Synapses are established with precision during brain development and are constantly remodeled as a consequence of synaptic activity in the adult networks. Synaptic dysfunction underlies the molecular basis of several neurodevelopmental disorders, such as autism spectrum disorders (ASD). Trans-synaptic adhesion systems can regulate synaptic function, as they organize pre- and postsynaptic protein complexes. One of these adhesion systems is formed by neurexins and neuroligins. These proteins promote the assembly and maturation of synapses through a bidirectional mechanism. In mammals, neurexins are encoded by three genes with two alternative promoters, which produce the long (alpha-neurexins) and the short (beta-neurexins) isoforms. In addition, alternative splicing in the extracellular domain contributes to generate hundreds of neurexins isoforms. Despite the high heterogeneity of the extracellular region, the cytoplasmic domain is common to all neurexin isoforms and it is thought to regulate intracellular signalling. The relevance of neurexins in neurodevelopmental disorders has been highlighted by the identification of mutations in neurexin genes in ASD. Recently, we have suggested a role for synaptic defects of beta-neurexin-1 as a risk factor for autism and mental retardation.
To characterize in cultured neurons the effect of a beta-neurexin-1 dominant negative mutant that lacks the cytoplasmic tail (HA-bNrxDC). To inhibit the function of beta-neurexin-1 in vivo by expressing the HA-bNrxDC mutant. To characterize the behavioral phenotype of a double transgenic mice expressing an inducible form of the HA-bNrx1DC mutant (TRE-HA-bNrx1DC/CamKII-tTA).
In vitro studies have been performed in hippocampal neurons at 10-14 DIV isolated from 18-19 embryonic day rat brains. For in vivo studies we have generated a transgenic mouse line that expresses a HA-tagged beta-neurexin-1 mutant lacking the cytoplasmic domain (HA-bNrx1DC) under the control of the inducible TRE promoter. The TRE-HA-bNrx1DC transgenic mice have been crossed with CAMKII –tTA animals to direct the expression of the mutant protein to glutamatergic terminals in vivo.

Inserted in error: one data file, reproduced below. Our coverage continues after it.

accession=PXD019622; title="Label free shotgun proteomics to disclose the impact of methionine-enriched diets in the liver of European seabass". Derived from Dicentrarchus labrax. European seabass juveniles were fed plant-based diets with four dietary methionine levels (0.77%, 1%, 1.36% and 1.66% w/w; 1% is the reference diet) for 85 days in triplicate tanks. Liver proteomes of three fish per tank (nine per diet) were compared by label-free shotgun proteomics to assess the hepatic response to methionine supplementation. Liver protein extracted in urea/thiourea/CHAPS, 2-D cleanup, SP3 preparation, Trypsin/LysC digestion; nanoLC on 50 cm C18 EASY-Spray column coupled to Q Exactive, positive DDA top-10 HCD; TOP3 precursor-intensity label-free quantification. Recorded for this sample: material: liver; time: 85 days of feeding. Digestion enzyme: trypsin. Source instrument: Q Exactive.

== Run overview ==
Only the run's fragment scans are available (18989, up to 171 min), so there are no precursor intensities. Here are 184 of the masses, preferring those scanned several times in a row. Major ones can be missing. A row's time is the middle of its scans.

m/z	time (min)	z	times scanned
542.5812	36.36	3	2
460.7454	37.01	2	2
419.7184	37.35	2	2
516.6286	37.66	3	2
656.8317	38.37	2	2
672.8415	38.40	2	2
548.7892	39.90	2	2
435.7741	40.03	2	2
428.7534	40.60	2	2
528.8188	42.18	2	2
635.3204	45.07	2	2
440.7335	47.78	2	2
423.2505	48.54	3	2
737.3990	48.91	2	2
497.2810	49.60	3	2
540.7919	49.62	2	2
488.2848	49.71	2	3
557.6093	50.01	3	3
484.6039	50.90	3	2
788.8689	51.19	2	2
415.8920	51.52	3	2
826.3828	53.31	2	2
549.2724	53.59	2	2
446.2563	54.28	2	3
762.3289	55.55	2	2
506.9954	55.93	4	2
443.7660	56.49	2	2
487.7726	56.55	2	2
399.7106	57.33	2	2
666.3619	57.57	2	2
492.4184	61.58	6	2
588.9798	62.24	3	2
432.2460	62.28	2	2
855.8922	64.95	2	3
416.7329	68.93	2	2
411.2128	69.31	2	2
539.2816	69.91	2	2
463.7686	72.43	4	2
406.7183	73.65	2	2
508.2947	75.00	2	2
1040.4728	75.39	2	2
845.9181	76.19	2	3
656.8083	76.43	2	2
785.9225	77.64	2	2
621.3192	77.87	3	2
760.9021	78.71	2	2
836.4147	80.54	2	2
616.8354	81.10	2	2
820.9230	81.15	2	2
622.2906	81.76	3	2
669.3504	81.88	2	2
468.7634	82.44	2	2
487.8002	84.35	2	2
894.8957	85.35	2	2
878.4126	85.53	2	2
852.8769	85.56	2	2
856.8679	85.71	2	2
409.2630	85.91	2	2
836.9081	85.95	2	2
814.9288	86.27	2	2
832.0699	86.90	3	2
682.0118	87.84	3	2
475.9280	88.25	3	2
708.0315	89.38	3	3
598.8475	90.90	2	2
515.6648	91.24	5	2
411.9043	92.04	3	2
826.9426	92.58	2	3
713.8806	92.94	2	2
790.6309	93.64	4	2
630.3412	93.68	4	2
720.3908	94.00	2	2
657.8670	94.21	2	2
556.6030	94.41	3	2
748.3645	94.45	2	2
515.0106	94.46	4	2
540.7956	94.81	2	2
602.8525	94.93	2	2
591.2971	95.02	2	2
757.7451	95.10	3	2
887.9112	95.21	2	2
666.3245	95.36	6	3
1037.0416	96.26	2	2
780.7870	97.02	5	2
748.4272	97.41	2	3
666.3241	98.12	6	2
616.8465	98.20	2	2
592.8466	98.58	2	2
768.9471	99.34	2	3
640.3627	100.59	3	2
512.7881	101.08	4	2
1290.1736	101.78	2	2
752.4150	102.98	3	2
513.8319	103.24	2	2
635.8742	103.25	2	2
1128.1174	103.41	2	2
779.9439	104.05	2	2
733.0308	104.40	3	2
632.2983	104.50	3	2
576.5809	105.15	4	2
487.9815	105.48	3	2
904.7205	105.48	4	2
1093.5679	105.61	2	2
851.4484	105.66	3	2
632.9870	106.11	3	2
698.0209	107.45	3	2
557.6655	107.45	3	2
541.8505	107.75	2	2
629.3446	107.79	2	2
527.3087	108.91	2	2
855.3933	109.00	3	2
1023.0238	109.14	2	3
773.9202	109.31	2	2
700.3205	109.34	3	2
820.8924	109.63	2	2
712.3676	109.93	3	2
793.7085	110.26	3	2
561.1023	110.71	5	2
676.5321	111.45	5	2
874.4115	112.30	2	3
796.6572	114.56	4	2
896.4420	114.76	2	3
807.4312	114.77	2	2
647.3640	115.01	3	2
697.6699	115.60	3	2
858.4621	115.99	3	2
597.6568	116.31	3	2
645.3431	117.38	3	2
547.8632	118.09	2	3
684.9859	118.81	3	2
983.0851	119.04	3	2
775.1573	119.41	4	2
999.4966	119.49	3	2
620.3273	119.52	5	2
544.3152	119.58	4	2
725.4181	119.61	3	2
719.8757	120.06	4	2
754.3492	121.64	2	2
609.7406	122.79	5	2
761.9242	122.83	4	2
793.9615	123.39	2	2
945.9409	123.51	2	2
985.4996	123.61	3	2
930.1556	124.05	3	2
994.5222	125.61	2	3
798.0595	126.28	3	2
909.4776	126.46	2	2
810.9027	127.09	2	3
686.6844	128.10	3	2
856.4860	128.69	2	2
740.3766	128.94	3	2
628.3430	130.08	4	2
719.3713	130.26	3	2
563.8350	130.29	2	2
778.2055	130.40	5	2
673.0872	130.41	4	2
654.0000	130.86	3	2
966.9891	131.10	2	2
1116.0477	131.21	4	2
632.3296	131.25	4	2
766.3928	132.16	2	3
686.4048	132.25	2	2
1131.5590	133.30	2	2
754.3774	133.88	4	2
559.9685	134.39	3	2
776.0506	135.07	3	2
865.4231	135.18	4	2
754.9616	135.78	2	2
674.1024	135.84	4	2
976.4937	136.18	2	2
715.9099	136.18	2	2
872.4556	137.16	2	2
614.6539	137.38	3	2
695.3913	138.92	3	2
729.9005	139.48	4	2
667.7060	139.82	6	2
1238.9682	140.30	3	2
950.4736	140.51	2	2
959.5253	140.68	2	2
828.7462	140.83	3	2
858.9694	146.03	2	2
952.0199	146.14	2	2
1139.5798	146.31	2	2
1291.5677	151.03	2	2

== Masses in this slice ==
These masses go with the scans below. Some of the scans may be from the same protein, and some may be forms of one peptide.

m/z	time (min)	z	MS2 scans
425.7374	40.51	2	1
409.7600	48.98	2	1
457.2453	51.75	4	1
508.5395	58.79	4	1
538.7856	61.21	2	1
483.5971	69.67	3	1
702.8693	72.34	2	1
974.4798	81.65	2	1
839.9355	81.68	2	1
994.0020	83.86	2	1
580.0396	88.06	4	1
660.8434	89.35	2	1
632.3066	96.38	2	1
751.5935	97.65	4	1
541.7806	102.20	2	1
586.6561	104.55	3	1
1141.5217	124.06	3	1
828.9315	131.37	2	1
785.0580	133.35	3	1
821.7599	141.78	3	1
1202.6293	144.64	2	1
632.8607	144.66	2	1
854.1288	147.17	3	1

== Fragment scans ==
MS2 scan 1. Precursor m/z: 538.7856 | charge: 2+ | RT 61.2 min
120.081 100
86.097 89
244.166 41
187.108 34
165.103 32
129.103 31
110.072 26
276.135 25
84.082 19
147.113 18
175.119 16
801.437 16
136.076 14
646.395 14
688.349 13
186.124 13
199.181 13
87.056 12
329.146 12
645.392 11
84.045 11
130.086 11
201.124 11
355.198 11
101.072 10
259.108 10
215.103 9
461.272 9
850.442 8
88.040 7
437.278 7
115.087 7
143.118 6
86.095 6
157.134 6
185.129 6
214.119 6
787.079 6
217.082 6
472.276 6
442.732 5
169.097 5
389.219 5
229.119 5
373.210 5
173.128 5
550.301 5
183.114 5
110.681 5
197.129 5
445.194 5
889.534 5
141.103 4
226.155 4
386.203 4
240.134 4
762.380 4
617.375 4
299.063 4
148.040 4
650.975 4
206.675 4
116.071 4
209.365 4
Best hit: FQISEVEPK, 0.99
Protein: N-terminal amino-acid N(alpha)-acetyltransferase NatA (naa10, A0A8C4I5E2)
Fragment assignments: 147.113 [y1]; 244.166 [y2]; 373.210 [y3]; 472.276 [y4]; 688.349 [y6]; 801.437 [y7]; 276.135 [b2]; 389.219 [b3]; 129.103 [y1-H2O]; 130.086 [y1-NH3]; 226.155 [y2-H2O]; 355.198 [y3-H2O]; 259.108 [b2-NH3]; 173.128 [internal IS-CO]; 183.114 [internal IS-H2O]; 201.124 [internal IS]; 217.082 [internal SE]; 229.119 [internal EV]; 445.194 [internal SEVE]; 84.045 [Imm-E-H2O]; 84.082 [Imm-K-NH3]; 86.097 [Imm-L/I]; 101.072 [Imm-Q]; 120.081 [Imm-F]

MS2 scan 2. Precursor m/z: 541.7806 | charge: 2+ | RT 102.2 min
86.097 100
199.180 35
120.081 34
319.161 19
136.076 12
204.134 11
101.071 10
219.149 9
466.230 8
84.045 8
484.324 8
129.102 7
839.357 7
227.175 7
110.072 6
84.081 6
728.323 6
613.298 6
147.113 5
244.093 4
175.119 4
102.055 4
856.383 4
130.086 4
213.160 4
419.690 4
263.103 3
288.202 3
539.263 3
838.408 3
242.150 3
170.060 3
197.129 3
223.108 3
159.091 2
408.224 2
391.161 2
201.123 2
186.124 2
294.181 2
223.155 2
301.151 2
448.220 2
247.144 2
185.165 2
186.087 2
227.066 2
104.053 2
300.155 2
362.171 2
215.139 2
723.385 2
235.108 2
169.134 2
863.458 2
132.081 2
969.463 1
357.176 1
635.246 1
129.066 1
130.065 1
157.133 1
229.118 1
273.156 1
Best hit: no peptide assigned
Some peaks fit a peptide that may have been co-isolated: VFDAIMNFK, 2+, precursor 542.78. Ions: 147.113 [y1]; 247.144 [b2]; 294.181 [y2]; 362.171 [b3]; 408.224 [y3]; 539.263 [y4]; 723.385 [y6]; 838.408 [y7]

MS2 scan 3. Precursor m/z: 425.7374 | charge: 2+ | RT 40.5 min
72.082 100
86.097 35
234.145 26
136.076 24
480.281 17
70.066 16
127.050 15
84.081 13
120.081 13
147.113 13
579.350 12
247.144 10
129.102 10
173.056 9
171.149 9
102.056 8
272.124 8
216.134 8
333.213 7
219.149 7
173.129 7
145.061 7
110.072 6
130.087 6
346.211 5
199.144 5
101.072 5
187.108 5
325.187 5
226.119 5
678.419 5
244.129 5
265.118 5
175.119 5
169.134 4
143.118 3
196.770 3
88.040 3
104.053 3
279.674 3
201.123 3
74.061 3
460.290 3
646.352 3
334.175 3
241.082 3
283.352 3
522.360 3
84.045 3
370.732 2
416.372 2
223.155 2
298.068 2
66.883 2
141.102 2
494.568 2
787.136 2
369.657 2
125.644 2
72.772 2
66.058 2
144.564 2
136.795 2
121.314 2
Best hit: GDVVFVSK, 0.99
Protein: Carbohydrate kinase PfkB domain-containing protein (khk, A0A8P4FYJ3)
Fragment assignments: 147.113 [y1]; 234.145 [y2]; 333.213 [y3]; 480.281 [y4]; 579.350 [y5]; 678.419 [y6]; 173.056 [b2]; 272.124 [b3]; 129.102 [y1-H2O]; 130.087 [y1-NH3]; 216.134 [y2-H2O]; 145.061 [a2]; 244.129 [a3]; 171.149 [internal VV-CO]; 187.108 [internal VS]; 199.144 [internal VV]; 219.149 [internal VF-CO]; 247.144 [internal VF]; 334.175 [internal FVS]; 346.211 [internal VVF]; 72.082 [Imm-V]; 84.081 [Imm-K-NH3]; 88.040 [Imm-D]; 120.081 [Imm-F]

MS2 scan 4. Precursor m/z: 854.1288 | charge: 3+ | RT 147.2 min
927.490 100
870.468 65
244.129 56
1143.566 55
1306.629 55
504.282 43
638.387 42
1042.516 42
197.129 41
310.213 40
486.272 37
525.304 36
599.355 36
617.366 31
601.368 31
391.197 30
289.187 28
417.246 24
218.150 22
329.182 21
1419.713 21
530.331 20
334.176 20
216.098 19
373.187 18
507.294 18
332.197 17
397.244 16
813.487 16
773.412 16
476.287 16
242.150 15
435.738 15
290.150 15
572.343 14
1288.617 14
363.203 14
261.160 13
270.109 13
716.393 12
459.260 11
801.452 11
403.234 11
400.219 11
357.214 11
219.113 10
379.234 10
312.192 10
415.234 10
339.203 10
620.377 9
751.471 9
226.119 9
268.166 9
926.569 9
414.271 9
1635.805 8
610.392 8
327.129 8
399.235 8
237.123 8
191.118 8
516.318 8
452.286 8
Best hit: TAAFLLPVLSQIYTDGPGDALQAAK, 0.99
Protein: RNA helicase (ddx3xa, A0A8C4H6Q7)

Our in vitro results suggest that HA-bNrx1DC mutant can function as a dominant negative mutant as it can be recruited to the membrane of glutamatergic synapses through interaction with neuroligin-1, but it inhibits intracellular signalling mediated by the cytoplasmic tail. In vivo we show expression of HA-bNrx1DC in the cortex and hippocampal formation by immunolocalization. Moreover, we have evaluated the behavioral consequences of the lack of beta-neurexin-1 function in TRE-HA-bNrx1DC/CamKII-tTA double transgenic mice.
Inducible expression of a beta-neurexin-1 dominant negative mutant might have implications in the study of autism, as it may help answering to what extent synaptic and behavioral defects due to beta-neurexin-1 dysfunction can be rescued by resuming normal beta-neurexin-1 function.